FiberLink serves up SSL remote access

Provider to manage Neoteris gear for customers.

Next month, customers will be able to buy FiberLink Internet remote-access services that are protected by Secure Sockets Layer technology, expanding the provider's secure remote-access options beyond traditional IP Security VPNs.

Next month, customers will be able to buy FiberLink Internet remote-access services that are protected by Secure Sockets Layer technology, expanding the provider's secure remote-access options beyond traditional IP Security VPNs.

Managed SSL Solution will give customers access to corporate networks via the Internet from any computer that has an SSL-enabled Web browser, and access will be secured by a server that proxies between the remote user and servers at corporate sites.

FiberLink will place Neoteris Instant Virtual Extranet (IVE) proxy boxes at customer sites and manage them. Remote users will authenticate to the box and be granted access based on policies preset by the customer.

The service might be attractive to support employees who want to work from home using their own PCs, says Prashant Vaidya, IT manager for biotechnology firm Qiagen in Valencia, Calif. The firm has more than 200 users signed up for FiberLink's IPSec VPN service. With SSL, the company would not have to issue client software to these machines, avoiding distribution and management burden, Vaidya says.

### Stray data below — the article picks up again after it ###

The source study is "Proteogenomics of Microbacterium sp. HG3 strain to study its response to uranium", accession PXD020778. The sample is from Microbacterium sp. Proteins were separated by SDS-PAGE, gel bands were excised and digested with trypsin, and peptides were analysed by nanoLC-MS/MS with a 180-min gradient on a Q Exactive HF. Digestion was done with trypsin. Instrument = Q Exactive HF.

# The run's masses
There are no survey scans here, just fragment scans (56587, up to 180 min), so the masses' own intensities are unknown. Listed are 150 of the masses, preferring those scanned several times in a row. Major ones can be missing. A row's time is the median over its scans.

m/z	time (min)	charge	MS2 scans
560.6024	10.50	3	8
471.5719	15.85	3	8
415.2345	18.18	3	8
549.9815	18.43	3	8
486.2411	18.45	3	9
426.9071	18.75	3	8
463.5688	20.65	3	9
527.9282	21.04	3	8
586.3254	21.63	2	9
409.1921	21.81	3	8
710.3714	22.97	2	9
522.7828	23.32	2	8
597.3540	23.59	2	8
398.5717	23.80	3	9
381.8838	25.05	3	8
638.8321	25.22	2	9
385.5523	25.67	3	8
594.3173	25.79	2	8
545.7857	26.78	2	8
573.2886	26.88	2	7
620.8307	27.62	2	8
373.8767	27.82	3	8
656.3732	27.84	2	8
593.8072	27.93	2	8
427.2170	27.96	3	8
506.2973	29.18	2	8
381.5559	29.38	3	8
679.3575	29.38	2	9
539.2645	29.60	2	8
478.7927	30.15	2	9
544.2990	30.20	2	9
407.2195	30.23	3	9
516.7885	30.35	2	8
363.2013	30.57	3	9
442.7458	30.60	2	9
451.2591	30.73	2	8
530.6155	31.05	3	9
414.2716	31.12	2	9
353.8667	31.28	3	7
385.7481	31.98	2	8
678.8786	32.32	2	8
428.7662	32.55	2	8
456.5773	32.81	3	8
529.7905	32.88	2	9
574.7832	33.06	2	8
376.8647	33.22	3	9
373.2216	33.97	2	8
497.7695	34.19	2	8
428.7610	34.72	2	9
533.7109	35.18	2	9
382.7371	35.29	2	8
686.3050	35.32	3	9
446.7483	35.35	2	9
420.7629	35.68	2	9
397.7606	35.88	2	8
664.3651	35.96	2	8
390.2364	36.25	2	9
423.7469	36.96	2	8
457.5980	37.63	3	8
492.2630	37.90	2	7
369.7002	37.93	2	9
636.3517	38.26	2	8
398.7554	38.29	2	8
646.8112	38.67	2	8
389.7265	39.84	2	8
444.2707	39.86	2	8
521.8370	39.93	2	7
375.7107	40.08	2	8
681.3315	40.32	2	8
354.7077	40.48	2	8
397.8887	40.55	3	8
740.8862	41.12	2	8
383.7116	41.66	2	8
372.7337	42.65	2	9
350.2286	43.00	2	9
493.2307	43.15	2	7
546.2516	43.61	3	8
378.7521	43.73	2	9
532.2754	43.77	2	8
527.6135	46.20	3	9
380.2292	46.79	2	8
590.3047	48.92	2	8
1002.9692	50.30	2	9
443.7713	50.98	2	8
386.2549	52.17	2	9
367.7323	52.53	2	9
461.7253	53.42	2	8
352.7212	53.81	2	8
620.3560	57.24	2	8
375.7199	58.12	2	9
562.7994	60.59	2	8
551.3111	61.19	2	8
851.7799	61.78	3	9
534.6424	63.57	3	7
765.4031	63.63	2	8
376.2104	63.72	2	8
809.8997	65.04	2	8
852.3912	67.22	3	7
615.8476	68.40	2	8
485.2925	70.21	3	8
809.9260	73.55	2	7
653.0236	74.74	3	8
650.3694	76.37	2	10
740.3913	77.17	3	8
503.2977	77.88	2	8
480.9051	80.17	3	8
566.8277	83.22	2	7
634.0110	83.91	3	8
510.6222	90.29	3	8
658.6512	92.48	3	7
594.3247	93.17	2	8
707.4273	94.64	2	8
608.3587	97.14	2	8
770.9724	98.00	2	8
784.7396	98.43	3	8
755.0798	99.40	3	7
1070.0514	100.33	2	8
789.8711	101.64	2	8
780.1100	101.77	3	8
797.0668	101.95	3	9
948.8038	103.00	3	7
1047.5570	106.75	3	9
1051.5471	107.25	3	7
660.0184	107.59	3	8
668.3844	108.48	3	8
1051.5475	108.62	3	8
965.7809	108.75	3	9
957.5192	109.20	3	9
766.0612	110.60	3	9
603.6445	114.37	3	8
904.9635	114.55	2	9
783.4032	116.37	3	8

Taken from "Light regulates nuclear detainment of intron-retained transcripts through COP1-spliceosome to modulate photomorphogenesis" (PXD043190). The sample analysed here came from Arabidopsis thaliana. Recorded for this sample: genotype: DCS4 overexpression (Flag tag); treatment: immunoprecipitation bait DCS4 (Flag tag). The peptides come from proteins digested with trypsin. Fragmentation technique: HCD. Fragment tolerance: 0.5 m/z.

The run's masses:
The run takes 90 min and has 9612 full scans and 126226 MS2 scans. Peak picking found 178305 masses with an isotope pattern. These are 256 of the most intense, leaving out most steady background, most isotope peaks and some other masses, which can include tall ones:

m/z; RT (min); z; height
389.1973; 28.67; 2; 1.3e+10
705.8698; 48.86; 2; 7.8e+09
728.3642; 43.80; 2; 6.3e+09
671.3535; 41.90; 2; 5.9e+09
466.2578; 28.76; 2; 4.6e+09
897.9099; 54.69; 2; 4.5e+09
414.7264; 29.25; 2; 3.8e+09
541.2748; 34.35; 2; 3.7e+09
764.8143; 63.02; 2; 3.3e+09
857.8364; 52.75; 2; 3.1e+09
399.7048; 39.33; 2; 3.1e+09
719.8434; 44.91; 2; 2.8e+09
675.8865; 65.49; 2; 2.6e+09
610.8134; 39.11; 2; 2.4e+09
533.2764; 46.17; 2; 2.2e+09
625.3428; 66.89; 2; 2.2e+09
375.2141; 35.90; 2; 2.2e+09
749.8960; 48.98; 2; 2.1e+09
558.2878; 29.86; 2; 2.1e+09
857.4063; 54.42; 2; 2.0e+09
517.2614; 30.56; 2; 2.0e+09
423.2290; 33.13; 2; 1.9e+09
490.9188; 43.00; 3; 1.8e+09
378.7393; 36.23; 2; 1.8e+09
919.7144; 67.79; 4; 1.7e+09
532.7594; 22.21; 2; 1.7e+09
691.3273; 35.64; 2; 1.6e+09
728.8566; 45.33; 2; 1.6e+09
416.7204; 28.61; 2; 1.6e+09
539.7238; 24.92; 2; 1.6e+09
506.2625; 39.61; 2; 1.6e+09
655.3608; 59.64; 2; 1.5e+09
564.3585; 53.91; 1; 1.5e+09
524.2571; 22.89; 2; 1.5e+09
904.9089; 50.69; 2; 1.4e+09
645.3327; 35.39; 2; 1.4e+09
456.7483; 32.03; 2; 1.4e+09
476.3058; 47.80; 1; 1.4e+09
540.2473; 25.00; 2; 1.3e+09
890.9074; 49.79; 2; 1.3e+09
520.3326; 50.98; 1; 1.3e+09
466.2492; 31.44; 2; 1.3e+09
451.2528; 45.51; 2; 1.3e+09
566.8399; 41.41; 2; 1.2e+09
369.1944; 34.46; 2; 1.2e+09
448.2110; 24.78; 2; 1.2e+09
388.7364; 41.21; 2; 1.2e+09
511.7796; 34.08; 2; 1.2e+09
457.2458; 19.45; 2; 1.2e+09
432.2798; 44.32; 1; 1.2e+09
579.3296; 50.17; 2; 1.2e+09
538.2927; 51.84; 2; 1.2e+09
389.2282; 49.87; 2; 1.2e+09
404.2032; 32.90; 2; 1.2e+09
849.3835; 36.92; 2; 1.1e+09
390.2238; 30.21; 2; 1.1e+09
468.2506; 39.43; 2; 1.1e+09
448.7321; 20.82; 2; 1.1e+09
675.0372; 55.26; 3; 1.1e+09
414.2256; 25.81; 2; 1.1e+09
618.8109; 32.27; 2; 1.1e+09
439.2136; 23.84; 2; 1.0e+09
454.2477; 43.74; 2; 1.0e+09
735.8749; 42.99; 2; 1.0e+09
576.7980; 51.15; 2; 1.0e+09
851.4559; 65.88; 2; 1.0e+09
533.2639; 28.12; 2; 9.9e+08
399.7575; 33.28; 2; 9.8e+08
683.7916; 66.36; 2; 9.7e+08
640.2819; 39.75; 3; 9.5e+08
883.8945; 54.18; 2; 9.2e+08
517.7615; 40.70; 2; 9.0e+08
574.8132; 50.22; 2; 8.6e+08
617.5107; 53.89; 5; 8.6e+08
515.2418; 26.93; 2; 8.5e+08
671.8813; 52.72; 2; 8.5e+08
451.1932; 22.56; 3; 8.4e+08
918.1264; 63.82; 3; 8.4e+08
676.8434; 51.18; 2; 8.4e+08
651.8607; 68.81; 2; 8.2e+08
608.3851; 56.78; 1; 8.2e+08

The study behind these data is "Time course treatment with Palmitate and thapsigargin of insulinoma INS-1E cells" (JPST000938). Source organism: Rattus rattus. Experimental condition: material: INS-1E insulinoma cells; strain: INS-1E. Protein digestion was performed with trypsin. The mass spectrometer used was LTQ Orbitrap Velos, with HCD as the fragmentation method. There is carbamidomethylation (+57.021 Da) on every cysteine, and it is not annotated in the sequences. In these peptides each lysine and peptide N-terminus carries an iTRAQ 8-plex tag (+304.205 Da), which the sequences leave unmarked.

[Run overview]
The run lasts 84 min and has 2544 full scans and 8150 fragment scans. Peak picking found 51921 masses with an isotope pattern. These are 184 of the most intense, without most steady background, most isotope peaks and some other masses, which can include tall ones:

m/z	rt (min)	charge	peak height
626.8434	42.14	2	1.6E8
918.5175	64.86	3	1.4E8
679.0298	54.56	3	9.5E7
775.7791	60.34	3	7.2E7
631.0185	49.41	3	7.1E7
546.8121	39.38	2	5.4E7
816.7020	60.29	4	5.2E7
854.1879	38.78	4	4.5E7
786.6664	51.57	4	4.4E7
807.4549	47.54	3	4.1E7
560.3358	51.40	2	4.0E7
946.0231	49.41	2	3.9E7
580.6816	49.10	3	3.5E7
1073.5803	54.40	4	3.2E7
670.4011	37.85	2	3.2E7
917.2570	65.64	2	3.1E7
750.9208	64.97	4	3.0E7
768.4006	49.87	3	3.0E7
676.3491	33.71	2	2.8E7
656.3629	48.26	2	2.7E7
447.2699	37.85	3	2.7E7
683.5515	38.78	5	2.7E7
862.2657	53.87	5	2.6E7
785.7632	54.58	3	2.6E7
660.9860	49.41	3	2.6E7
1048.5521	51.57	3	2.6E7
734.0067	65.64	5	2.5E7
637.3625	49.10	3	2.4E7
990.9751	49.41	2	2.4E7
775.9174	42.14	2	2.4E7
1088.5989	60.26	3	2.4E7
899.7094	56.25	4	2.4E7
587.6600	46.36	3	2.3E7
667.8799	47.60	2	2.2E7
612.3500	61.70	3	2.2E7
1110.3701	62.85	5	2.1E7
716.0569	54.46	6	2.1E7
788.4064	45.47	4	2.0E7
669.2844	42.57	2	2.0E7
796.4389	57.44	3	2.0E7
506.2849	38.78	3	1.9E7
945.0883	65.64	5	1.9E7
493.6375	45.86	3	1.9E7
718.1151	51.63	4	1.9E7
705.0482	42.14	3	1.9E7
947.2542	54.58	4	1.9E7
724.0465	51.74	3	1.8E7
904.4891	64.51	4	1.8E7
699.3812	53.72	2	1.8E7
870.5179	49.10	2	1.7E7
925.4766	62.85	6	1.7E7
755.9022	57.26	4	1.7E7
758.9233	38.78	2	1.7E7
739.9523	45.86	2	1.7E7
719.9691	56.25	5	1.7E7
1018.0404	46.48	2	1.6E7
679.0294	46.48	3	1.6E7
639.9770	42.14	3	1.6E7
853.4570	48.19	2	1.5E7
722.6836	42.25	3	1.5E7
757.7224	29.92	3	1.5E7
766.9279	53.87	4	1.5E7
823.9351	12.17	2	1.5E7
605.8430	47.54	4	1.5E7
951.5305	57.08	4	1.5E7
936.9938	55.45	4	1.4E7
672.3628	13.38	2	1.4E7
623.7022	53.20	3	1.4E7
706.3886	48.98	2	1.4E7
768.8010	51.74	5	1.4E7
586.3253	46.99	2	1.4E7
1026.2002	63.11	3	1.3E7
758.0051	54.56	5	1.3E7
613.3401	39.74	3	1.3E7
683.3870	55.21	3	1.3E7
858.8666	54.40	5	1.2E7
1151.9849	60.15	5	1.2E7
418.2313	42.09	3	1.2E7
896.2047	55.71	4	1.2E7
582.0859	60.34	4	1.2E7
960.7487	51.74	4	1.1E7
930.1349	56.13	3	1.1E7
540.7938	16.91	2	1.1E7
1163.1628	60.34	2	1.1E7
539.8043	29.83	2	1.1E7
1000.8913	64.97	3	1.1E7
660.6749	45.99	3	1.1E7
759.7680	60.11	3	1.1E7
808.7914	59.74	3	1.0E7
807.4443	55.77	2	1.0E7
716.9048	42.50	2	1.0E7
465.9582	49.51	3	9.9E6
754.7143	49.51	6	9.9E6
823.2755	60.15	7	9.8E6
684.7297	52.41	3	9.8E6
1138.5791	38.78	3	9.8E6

In addition, the SSL service would not require any reconfiguration of the company firewall because it uses only the standard SSL port, which generally is kept open, he says. Qiagen is considering installing a new firewall, and integrating it with the VPN service is a factor Vaidya says he has to consider in setting it up.

Dealing with clients for the VPN service will not be a major chore, he says, because FiberLink will handle updates to it. Qiagen installed the clients initially, and Black Ice personal firewalls were added to the VPN service later.

Neoteris has given FiberLink access to a new API it has developed for its IVE software to be integrated with software written by business partners. In the partnership with FiberLink, the API lets FiberLink software check that the remote machine has proper security configurations and then dictate whether the IVE software should allow access. The configuration check is already part of FiberLink's other services.

The companies say they are working on software that can place remote computers into four categories ranging from trusted to untrusted and to give a different set of access rights to each category. So policies could be set that if a single user logs on from a company-issued laptop, he would get access to a complete list of applications. If the same user logs on from an Internet kiosk, he would get access to a much-restricted set of resources.

SSL specialist Aventail and remote-access service provider OpenReach both offer SSL remote-access services, as does AT&T by reselling Aventail's service.

FiberLink also sells Internet access, but it will not be necessary to buy it in order to use the SSL service.

FiberLink will start selling the service next month and activate it in September. While pricing has not been set, the monthly fee will be linked to the number of simultaneous users the box will support.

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